Sunday, February 04, 2007

What's That Smell?

Smells are extremely important to me. It's little wonder why. I practically come from a family of obsessive-compulsive bloodhounds. Everyone I'm related to has a heightened sense of smell. I'm convinced that there's a gene for it. It's got to be an Italian thing. It's in the nose.

Growing up, Bro and I used to spend every summer with our Italian grandparents. After endless hours of travel, we could always expect to be hugged and kissed for at least a half hour when we arrived. But then, per the ritual, my grandparents would wring their hands and declare that we smelled like "the road". My grandmother would cart our bags off to her famous laundry facilities in the cellar, and my grandfather would draw the hot water for our respective bubble baths. My grandfather was the one with "the nose". He was constantly searching out the root cause of any unpleasant smell. My grandmother had her own issues with smell. She smelled everything before it went in the washing machine. When I asked her why she did this, she told me that it was her way of monitoring if the machine was doing its job. To this day, my grandmother still keeps an old fashioned scrub board and wash basin. She has a thing about only doing the wash by hand in the morning, because the morning hours are the "most pure". Of course, I've never asked whether this, too, makes her clothes smell better. I'm still in search of the recipe for clothes to smell as good as my grandmother's wash.

My mother was the same way. Bro and I wouldn't even have the door shut behind us before we would hear from the living room, "You both stink like the creek! Take a bath before dinner!" In my family, it was practically a crime to smell of anything malodorous, especially when eating.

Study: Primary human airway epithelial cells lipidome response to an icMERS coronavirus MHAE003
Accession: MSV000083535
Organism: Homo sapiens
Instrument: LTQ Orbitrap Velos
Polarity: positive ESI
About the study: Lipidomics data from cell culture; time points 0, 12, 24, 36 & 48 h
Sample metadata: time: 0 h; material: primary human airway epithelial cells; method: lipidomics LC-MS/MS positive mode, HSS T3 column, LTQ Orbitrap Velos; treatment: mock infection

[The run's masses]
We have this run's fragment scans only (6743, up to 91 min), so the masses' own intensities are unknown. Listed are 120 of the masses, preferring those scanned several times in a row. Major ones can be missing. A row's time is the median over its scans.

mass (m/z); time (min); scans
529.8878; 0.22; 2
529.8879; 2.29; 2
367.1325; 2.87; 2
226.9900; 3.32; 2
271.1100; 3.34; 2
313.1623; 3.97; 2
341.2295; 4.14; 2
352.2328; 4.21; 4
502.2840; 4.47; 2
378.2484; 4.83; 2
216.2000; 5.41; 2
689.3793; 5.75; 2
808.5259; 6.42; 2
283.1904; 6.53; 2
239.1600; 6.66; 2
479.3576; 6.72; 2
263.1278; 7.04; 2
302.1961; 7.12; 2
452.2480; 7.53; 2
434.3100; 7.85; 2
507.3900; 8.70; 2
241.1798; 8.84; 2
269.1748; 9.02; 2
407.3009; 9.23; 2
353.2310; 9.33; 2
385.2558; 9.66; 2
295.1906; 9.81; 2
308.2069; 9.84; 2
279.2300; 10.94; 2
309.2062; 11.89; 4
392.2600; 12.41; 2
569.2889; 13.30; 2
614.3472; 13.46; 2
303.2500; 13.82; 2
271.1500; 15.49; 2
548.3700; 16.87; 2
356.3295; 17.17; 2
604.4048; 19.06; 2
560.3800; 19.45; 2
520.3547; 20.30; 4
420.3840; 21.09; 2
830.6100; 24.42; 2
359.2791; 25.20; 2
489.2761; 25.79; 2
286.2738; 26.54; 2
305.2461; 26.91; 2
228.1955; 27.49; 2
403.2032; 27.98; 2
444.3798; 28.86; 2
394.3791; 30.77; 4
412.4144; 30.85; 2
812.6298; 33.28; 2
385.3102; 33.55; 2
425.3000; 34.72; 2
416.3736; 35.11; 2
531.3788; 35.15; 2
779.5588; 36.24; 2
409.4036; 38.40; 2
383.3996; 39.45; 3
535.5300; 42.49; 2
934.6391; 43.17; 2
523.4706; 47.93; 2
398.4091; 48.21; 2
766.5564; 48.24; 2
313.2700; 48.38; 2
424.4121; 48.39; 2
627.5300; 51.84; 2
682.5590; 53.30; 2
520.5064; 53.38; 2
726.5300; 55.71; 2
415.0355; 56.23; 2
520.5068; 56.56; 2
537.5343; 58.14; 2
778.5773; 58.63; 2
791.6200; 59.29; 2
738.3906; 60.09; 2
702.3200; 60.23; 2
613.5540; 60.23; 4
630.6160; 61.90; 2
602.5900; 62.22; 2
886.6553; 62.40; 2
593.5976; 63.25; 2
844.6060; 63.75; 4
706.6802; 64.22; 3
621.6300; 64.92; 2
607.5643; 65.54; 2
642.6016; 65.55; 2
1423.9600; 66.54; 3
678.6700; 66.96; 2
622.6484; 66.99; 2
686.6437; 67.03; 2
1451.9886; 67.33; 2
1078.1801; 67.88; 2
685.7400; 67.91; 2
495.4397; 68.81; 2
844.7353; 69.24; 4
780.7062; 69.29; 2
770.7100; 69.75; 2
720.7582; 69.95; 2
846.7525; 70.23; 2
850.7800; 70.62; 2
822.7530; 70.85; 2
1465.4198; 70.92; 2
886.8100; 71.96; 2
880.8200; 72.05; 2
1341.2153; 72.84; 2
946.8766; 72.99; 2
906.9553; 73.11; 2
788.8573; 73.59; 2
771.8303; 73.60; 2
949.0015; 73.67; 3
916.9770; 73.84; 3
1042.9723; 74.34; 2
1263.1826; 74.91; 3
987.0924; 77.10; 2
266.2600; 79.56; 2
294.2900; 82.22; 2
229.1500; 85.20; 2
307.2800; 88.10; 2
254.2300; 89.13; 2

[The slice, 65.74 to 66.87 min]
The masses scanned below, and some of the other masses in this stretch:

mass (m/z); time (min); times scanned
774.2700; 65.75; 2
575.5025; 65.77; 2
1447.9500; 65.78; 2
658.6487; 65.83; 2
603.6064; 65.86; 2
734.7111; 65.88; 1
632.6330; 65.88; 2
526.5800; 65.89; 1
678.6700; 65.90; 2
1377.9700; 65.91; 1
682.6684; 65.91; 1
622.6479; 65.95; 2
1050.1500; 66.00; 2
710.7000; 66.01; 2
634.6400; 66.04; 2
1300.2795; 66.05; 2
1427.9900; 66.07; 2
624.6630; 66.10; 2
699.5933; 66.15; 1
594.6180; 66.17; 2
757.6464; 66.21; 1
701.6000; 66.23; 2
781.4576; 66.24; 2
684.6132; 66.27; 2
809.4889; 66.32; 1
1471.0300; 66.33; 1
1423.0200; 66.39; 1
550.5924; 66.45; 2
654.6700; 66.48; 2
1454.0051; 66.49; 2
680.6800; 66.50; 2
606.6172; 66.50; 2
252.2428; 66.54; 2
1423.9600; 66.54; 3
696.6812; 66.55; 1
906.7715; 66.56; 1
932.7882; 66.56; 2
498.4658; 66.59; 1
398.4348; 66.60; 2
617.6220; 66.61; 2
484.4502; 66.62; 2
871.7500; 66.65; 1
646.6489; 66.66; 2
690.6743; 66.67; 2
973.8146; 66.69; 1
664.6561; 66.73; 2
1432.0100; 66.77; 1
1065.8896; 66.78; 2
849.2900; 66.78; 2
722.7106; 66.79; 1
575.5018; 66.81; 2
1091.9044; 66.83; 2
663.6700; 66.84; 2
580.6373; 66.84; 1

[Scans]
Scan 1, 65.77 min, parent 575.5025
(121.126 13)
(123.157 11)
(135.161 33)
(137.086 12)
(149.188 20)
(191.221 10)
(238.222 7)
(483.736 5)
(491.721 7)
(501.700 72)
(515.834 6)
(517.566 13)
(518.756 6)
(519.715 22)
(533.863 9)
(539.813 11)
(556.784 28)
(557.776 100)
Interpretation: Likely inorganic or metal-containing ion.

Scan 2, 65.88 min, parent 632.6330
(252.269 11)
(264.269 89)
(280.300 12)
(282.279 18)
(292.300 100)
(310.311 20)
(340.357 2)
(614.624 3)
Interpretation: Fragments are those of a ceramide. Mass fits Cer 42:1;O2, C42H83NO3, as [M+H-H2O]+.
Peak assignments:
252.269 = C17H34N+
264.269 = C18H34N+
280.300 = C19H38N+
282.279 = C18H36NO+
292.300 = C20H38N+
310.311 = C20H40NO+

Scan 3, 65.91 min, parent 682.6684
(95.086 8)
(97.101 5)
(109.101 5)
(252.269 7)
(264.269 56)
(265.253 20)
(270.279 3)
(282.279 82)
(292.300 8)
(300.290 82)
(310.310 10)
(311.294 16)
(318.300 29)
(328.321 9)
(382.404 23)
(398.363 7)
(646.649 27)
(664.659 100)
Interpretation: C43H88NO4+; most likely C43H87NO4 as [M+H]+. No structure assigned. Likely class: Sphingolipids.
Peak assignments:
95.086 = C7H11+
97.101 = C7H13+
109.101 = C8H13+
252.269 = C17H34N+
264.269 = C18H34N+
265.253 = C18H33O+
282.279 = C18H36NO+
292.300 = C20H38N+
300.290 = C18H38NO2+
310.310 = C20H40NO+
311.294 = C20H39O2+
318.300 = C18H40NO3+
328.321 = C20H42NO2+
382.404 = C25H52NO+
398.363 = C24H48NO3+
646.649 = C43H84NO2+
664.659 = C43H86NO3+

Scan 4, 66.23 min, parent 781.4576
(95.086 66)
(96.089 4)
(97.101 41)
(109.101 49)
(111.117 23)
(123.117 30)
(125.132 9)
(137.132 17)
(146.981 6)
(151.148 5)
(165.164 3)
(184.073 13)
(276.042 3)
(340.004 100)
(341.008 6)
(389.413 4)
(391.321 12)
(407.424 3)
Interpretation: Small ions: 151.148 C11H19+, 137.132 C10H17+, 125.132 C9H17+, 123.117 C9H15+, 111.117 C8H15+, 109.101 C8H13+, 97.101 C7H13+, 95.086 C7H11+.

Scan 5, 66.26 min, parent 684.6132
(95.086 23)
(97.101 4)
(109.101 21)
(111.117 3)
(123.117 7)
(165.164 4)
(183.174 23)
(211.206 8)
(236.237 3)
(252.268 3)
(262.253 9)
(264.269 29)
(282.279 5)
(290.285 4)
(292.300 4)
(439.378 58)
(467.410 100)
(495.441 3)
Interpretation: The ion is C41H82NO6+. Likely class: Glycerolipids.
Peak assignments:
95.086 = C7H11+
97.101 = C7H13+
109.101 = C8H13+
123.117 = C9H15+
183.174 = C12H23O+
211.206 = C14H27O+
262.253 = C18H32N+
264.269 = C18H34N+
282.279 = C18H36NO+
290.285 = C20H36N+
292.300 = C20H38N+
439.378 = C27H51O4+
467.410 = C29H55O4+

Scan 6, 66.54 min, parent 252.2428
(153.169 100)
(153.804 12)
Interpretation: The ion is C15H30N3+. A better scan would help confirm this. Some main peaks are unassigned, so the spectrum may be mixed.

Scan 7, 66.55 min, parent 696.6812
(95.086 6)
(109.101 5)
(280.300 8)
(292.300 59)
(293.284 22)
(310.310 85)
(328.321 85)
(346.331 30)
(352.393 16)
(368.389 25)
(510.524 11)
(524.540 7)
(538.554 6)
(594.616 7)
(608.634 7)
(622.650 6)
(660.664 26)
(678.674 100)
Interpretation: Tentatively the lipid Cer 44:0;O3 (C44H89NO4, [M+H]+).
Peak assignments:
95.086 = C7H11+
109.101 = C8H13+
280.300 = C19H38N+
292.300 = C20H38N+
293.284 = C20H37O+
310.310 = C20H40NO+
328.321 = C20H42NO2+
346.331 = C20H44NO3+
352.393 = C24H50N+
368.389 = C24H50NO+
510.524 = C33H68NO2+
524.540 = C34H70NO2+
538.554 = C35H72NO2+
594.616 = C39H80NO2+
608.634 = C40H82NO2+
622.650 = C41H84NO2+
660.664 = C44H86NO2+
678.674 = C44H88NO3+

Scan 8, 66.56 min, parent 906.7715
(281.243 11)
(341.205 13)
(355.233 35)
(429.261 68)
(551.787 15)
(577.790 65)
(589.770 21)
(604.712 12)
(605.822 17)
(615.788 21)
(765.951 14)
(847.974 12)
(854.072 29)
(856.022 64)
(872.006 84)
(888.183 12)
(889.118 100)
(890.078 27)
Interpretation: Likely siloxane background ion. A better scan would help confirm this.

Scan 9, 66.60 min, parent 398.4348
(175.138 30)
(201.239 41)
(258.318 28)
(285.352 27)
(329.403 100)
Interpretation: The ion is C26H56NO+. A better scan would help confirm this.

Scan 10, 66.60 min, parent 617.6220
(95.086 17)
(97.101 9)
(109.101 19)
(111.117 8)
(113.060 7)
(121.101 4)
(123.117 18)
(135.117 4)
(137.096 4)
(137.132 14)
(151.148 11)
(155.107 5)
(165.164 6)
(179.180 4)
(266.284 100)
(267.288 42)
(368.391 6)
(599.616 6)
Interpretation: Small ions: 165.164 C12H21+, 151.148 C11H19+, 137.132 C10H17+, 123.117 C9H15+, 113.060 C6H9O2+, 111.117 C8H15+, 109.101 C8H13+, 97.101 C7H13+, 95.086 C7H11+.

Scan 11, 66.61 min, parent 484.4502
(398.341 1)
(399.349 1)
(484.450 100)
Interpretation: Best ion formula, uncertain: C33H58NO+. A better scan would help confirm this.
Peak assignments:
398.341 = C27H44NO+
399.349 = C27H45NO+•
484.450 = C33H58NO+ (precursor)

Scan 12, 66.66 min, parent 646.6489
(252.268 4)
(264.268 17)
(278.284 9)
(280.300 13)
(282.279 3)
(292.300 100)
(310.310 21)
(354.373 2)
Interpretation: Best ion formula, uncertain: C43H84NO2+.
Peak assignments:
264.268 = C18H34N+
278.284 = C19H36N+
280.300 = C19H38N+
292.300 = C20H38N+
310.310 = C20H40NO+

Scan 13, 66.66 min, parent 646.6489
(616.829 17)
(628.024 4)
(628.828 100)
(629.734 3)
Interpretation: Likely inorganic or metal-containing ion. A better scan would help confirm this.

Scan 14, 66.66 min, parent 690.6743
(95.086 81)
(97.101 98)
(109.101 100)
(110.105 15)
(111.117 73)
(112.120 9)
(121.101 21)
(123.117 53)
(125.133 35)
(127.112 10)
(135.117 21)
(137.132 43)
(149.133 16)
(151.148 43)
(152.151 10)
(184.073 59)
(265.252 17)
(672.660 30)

Speaking of this, I have an aunt who smells her food. Yes, her food! She brings everything to her nose at least once or twice before putting it in her mouth. I remember mimicking this behavior at the dinner table once, and my mother told me not to act crazy like my Aunt Zita. Go figure.

As one can imagine, having grown up in this madness, Bro and I have our own compulsive ticks. Bro, for example, has an association in his mind that yellow teeth means bad breath. The boy has the whitest teeth you will ever see. Bro also has no problem telling me when I need a stick of gum, or when he thinks that my teeth are looking like they need to be polished. We could be having tea with the Queen, and Bro would have no problem interrupting in front of everyone and telling me that my breath nauseates him (from across the room). I try to always carry mints or gum with me, which I kindly end up giving to people at random, who equally nauseate me. And, yes, I, too, have a thing about the sight of plaque on other people's teeth. Thanks, Bro.

I happen to have a particular sensativity to the smell of a drunk or hungover man. I can smell a drunk from a mile away. It turns my stomach inside out. I can also sense the smell of vodka on someone once they've injested it. Strange, but true.